After dusk, the vast industrial district of Chicago’s West Side falls into an uncanny silence. Cut off from Michigan Avenue and residential neighborhoods, certain stretches of city would be devoid of life were it not for the numerous lofts and artist co-ops in the area. At an intersection like Fulton and Damen, the location of abandoned warehouse turned arts space/music venue the AV-Aerie, dilapidated buildings, empty streets, and piles of urban jetsam provide a bizarre juxtaposition to the distant Sears Tower. This forgotten corner of Chicagoland is the ideal place for the city’s disenchanted underground to tuck itself away–and make a lot of noise.
Formed by ex-members of Chicago’s semi-legendary but sadly defunct experimental rock group Coughs, Cacaw plays the dissonant, harsh, and sometimes frightening version of rock and roll that has made a home in grim West Side industrial neighborhoods. But this Thursday, Cacaw heads south, along with local punks Daily Void and New York’s Drunkdriver and Queening, to perform at The Electric Company in French, a former factory turned show space in Pilsen. Like other bands in the noise rock microscene, they delight in cacophony, pairing post-industrial anomie with the desire to simply have a good time. Downtuned and distorted by effects pedals, the guitars and bass form a lacerating mesh of sound over which singers Anya and Carrie screech with sincere rage. Guitarist Zack, who has also played with local punk cabaret troupe Lovely Little Girls, describes the group’s composition process as “trying to make a controlled chaotic mess”; a perfect description of their music, which sounds like it’s just barely being held back from tumbling into complete anarchy. For her part, Anya explains that she “writes songs about black magic and murder, mostly.”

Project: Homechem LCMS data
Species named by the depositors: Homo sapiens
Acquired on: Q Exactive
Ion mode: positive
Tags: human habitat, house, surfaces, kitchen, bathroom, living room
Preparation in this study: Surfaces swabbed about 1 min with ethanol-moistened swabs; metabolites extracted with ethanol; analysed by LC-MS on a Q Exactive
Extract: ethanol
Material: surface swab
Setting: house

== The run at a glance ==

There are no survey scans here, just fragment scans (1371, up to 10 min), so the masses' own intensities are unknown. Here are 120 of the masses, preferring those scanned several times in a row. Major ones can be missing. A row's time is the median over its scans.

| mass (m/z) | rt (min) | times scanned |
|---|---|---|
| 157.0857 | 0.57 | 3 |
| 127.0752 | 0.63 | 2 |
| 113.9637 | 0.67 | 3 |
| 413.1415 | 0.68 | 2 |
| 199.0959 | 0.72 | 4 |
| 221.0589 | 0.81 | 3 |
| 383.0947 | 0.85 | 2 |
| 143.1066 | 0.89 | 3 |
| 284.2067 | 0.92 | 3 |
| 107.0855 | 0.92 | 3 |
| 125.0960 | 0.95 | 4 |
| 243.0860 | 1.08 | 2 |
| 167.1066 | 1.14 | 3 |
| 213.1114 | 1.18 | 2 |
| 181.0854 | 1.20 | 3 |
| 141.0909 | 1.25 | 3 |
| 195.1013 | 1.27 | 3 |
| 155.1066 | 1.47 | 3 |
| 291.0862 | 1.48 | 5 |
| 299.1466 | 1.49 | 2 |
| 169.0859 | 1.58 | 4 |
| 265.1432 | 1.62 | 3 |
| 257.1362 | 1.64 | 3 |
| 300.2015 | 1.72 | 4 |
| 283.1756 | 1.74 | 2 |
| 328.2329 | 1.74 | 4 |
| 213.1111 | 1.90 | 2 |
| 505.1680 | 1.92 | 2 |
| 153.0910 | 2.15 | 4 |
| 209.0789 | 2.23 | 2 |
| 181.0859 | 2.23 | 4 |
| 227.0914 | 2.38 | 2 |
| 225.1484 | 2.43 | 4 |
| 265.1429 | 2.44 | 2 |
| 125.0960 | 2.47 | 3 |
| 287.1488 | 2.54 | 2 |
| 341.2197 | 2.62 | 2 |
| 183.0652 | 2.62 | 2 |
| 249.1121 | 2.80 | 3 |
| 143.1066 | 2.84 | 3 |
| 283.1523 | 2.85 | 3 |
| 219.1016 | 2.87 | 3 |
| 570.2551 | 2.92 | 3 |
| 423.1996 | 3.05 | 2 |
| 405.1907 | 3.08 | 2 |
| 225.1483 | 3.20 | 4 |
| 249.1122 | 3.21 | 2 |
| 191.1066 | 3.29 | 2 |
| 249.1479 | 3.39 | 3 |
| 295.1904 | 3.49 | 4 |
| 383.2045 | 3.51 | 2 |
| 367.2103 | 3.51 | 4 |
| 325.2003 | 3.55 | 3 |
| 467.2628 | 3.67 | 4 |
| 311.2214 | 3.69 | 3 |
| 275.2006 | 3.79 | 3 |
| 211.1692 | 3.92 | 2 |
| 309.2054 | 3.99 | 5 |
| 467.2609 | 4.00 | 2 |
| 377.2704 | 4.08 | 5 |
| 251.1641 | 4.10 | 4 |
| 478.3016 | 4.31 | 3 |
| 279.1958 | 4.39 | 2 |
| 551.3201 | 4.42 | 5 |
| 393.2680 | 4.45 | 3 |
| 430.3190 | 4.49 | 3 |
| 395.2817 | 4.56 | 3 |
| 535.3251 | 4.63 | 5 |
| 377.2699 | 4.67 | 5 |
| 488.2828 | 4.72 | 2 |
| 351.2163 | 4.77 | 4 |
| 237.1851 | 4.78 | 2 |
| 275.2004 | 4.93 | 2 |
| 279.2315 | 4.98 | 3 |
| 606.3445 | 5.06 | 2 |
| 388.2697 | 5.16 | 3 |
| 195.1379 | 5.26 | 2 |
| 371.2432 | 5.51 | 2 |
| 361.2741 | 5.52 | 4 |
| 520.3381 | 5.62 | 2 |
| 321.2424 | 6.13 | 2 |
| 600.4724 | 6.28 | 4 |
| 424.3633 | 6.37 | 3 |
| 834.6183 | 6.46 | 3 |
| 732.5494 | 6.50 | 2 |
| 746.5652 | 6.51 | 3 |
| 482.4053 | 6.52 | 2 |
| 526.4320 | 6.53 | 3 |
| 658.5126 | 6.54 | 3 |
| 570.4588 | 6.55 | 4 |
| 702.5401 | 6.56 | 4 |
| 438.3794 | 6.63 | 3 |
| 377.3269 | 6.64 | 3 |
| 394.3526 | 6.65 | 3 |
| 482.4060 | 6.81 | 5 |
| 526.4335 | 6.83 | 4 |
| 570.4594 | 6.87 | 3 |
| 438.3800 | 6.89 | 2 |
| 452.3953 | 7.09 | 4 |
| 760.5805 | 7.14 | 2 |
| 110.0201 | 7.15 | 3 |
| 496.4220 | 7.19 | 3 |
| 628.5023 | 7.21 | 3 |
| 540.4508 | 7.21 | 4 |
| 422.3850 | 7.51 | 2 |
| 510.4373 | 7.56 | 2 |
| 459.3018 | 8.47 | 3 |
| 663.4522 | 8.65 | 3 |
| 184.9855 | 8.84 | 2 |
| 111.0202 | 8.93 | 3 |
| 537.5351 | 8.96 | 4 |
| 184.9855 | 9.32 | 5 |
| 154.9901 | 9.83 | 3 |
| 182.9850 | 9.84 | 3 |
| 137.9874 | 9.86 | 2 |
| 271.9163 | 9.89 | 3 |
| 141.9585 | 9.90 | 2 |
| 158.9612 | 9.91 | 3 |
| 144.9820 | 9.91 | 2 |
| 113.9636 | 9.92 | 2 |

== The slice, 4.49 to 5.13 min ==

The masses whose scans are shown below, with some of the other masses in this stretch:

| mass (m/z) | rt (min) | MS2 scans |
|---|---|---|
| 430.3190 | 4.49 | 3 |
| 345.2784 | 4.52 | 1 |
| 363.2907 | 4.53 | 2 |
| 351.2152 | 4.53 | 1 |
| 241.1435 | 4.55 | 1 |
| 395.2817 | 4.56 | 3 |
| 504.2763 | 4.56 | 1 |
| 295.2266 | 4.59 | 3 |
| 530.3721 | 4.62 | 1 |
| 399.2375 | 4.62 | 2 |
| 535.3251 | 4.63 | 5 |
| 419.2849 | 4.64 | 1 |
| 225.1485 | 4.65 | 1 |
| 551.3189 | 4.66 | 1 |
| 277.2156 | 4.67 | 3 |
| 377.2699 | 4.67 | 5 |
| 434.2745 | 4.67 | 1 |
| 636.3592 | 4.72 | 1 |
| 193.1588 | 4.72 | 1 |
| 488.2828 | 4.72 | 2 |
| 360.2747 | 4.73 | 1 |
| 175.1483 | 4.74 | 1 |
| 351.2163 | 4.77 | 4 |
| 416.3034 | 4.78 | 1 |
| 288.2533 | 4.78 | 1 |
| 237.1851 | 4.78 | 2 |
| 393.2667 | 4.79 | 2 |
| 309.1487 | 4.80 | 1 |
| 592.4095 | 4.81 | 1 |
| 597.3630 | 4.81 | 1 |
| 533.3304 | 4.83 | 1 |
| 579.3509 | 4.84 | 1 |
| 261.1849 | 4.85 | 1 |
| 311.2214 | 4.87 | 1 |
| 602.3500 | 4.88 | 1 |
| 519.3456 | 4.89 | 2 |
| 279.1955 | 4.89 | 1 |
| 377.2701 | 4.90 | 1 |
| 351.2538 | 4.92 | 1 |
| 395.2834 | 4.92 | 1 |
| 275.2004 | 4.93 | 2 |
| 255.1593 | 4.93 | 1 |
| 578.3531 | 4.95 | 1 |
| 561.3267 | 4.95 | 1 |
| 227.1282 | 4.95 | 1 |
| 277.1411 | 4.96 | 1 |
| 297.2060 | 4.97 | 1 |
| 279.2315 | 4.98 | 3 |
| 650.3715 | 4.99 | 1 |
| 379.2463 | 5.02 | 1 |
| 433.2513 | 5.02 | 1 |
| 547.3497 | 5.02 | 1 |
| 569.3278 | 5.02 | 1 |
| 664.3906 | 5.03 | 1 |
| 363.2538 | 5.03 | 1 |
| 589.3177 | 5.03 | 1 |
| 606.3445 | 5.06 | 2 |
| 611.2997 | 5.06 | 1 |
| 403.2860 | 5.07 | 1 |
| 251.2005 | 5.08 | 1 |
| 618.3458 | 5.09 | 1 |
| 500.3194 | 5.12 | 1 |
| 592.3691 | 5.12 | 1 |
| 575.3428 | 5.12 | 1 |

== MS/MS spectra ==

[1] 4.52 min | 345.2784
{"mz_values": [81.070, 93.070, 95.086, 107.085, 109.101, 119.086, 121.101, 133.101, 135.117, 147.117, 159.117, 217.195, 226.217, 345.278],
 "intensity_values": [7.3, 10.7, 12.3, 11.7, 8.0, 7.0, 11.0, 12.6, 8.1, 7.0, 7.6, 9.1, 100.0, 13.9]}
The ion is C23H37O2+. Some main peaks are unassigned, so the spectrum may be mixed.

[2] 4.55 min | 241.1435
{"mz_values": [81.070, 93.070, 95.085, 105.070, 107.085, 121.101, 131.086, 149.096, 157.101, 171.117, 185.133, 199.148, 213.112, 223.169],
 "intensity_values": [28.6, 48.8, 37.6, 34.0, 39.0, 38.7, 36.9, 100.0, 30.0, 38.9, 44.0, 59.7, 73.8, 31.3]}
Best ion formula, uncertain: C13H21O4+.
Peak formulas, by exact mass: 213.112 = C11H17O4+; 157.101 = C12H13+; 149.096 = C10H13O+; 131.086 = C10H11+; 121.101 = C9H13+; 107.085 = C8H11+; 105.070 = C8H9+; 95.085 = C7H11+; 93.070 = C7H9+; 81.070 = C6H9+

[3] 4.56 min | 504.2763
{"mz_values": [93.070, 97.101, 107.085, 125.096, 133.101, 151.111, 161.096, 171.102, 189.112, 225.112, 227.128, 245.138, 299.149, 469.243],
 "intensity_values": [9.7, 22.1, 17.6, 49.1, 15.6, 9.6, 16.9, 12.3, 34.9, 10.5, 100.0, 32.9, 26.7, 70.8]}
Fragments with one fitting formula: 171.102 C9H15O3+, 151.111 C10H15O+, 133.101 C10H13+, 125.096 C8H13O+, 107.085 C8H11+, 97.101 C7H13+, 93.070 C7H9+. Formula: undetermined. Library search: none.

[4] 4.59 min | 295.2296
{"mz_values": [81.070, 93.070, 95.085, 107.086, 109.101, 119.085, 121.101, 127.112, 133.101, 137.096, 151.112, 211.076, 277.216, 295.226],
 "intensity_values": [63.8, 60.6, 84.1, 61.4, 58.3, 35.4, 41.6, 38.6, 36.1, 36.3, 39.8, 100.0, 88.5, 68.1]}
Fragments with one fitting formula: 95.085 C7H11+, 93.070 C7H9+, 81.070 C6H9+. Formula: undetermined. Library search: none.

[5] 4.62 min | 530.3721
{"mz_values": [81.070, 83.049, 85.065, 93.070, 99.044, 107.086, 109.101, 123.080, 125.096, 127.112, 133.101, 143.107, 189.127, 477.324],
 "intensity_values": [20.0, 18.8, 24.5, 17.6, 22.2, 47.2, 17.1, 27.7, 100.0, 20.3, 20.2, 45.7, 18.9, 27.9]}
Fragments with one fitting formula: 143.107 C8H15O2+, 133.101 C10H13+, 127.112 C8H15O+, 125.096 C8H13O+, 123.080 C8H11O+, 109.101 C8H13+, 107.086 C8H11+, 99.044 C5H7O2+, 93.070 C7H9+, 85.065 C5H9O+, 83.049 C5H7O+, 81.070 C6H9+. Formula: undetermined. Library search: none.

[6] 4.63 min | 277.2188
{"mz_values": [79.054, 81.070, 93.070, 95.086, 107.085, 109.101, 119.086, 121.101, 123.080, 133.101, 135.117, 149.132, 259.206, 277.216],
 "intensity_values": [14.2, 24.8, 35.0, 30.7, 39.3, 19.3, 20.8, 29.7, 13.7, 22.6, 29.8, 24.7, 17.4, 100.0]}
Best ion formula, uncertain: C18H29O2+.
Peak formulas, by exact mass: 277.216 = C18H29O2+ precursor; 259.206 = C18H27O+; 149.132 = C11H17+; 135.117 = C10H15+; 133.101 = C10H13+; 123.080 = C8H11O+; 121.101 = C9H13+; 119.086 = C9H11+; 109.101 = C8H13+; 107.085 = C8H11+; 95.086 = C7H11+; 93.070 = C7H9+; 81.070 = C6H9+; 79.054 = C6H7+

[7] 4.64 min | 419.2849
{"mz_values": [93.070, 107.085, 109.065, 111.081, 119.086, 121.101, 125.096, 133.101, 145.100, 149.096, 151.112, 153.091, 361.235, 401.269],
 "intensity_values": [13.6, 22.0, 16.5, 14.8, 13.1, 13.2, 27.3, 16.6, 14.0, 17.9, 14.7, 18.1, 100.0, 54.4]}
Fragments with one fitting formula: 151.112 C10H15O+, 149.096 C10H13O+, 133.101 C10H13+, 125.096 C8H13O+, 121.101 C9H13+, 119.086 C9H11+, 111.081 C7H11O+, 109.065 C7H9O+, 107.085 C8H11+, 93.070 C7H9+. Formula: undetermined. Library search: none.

The group describes itself as a mix of death metal, minimalism, and punk, an unusual combination that manages to convey the group’s simple but wrenching sound. Its songs often address everyday outrages. “So Many Bags,” for instance, is an intense anthem whose anxious, quivering bass line sounds like the end of the world, but which is about, Carrie says, “how there are too many fucking plastic bags and you can stop it,” as she describes this everyday nuisance that could easily be avoided. The members of Cacaw are not afraid to express their moral frustration with topics that are no longer novel and hip–Anya cites animal cruelty and environmental concerns as topics that fuel the pent up rage behind her songwriting. “I can’t yell at people in person,” she says, “so I do it through song.” But the petite singer’s looks are by no means as rough-edged as her music, and it’s always a surprise when a torrent of frenetic rage begins pouring out the moment she gets behind the microphone.
This explosive energy requires you to be in the room with the band, and Cacaw’s members all prefer performing to recording (although Anya says she gets severe stage fright). They have yet to put out a record, but have an EP scheduled for release on local label Permanent Records before the end of the year. Very much a part of the Chicago scene, Cacaw emerges out of the city’s long-standing tradition of producing abrasive noise rock. Big Black helped invent the genre in the 1980s, Jesus Lizard refined it in the ’90s, and Skin Graft Records took things to freakish new heights towards the end of the millennium. So what is it about Chicago that makes people want to make such agonized music? Perhaps it’s the anonymity of living in an urban environment, or the racial and class divide of the city, or the fact that huge stretches of the city are nothing but vacant industrial wastelands. “Life sucks, then you die,” says Carrie. “The winter is harsh, and it’s not a laid-back kind of town.” All the members agree. Chicago is a cold city, but that doesn’t mean it’s not worth trying to start a fire.
Electric Company in French, 1318 W. Cermak. November 6. Thursday, 8 pm. $5